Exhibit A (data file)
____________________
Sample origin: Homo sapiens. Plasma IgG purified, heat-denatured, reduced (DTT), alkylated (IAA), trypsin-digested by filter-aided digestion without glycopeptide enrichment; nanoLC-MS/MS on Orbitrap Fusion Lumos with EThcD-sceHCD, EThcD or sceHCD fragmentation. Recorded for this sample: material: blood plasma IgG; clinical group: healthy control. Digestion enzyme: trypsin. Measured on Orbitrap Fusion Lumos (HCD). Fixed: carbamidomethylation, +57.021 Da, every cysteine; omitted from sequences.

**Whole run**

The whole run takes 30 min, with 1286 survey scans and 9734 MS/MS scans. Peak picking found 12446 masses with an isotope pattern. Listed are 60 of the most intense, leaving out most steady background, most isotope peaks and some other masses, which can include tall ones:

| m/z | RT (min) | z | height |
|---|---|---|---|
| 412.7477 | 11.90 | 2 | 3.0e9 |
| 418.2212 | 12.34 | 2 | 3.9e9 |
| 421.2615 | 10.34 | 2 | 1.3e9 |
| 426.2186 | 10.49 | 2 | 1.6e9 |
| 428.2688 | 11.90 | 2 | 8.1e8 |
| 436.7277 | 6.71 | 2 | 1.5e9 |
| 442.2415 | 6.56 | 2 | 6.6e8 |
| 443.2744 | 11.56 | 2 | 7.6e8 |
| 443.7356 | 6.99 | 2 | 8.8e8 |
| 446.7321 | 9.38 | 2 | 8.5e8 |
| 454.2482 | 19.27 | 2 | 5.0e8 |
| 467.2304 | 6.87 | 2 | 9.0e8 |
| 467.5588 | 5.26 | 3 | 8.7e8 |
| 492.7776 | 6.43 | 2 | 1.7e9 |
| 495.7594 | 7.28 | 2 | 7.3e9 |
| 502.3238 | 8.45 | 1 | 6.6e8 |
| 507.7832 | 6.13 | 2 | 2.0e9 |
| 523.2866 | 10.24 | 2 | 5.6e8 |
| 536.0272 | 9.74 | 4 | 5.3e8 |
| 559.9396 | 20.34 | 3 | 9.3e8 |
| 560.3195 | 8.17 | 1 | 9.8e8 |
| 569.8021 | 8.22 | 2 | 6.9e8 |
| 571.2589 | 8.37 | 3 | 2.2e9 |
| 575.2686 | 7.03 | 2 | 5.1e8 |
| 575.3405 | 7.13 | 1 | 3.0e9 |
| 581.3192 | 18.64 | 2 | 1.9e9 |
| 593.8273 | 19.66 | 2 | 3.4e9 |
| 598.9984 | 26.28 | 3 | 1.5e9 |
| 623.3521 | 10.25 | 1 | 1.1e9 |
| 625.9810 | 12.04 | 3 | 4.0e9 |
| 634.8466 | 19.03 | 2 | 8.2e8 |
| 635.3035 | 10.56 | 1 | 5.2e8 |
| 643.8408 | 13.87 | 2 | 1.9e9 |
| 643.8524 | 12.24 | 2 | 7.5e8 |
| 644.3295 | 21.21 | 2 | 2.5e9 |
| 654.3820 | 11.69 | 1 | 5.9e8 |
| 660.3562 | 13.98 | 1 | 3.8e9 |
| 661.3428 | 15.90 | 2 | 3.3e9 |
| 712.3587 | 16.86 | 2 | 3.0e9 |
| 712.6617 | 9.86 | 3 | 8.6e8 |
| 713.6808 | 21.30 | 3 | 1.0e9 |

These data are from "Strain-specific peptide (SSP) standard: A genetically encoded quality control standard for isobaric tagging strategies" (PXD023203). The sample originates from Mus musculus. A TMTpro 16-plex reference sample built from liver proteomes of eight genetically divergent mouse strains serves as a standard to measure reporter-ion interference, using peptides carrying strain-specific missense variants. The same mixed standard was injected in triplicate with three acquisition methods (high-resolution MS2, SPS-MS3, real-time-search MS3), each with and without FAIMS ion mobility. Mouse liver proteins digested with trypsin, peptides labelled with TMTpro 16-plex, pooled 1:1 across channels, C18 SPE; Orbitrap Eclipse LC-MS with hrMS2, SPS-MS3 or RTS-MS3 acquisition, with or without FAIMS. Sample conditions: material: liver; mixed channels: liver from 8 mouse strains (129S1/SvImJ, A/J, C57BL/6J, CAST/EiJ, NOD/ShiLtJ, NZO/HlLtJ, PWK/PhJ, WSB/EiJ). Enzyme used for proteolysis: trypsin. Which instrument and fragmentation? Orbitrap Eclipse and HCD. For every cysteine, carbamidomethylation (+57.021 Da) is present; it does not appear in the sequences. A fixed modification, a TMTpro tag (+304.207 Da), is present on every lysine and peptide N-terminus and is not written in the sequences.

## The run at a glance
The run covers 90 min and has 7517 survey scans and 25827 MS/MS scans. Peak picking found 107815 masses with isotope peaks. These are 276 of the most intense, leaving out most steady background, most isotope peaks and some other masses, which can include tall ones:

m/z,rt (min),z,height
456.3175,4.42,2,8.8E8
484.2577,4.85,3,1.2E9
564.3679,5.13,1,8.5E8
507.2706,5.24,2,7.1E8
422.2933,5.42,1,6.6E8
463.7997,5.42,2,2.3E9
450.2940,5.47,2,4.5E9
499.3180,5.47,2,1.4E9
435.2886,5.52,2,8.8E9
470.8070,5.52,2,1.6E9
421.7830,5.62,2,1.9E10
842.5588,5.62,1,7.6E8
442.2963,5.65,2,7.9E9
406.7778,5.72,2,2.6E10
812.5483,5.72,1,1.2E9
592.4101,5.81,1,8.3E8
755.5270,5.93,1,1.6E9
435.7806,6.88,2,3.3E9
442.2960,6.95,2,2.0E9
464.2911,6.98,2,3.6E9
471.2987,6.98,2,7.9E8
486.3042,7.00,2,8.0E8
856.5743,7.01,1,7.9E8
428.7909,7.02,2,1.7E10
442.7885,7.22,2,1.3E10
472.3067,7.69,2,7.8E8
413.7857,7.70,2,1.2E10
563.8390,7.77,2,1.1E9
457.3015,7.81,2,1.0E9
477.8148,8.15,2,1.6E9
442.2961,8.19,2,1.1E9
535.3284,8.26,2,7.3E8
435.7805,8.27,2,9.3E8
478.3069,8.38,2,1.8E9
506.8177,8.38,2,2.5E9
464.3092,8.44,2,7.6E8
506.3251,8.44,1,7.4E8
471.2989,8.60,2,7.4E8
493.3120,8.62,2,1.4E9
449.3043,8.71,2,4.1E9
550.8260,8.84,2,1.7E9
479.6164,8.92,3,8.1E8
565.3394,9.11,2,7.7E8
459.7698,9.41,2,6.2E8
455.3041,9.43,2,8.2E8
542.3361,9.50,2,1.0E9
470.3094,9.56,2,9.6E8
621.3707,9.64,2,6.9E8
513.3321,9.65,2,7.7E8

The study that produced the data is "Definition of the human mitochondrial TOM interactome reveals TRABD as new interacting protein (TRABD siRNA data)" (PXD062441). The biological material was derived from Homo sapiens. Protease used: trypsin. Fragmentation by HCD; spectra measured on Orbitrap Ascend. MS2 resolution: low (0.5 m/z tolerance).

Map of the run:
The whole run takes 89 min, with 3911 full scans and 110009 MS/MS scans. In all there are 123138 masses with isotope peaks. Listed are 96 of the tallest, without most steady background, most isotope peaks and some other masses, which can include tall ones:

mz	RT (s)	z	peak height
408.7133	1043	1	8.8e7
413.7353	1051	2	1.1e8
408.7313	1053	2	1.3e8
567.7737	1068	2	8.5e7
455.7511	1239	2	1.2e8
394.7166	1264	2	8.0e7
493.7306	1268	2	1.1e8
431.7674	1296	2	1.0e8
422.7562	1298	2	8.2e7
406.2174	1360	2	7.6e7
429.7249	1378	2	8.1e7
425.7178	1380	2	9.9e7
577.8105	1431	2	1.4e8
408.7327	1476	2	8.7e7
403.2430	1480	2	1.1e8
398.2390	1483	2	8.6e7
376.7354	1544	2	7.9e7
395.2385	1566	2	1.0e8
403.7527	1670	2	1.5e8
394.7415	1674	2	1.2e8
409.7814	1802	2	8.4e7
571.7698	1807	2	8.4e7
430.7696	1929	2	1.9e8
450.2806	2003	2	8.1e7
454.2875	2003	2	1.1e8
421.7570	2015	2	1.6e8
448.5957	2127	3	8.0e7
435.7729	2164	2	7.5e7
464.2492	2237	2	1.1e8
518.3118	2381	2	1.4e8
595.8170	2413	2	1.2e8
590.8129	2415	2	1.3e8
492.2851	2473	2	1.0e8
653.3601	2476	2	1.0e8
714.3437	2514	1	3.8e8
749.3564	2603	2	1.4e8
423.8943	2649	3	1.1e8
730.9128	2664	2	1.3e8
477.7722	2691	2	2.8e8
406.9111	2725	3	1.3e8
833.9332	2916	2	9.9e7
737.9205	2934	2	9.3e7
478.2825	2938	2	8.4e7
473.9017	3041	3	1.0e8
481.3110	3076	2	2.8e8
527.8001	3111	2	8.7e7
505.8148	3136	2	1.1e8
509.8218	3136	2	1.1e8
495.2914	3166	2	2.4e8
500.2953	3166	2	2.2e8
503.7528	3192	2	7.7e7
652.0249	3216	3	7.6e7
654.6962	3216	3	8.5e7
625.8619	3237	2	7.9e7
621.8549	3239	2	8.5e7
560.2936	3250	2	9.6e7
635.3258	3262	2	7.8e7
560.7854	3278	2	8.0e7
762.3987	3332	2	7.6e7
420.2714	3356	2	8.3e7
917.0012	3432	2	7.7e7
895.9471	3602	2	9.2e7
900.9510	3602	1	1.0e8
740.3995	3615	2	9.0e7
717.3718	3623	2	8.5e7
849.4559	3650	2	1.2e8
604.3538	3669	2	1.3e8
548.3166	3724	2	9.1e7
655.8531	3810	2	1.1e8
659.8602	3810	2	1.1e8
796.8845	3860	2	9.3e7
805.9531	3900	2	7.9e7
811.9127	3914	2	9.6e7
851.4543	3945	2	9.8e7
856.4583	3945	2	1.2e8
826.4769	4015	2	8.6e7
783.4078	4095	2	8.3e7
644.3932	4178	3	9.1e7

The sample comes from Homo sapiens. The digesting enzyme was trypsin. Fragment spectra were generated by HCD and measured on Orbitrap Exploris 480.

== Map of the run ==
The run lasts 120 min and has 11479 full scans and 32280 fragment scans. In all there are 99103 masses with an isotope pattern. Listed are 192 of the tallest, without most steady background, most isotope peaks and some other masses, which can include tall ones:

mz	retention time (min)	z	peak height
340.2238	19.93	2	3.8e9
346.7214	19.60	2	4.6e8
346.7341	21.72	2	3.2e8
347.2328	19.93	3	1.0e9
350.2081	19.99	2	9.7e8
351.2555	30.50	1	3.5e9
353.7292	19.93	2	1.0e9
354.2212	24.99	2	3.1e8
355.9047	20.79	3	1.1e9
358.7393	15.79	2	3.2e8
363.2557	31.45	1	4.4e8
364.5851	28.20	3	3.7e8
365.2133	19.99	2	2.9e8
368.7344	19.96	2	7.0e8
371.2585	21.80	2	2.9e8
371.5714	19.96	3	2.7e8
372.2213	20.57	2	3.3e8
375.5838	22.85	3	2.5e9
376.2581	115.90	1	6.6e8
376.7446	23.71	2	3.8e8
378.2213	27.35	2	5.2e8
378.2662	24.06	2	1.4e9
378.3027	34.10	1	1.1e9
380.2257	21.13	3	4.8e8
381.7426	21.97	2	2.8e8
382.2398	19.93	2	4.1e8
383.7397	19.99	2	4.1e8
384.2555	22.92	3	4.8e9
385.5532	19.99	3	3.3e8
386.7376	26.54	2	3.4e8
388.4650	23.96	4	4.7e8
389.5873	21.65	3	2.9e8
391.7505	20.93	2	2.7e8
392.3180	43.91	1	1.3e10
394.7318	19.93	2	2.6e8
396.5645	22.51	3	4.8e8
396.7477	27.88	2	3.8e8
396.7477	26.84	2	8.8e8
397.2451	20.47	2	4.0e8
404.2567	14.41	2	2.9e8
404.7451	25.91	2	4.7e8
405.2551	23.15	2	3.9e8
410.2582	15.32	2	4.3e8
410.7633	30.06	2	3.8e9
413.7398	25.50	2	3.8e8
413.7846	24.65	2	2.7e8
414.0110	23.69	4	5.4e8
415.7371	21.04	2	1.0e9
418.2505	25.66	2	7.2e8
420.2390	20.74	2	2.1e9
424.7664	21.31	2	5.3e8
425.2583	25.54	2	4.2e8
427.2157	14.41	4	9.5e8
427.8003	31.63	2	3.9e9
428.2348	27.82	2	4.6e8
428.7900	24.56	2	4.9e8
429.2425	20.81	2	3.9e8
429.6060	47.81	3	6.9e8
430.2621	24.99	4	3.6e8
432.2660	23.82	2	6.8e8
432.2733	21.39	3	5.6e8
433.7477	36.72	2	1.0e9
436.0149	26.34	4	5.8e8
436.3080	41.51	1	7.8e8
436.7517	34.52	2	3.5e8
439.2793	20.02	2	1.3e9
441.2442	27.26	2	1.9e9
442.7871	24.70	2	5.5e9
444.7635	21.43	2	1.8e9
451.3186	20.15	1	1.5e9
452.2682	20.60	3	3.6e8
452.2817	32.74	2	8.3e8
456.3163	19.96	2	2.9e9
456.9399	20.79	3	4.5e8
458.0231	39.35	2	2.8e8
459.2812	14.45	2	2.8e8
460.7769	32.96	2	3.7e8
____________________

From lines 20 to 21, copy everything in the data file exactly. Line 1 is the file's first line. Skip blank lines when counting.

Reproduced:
| 495.7594 | 7.28 | 2 | 7.3e9 |
| 502.3238 | 8.45 | 1 | 6.6e8 |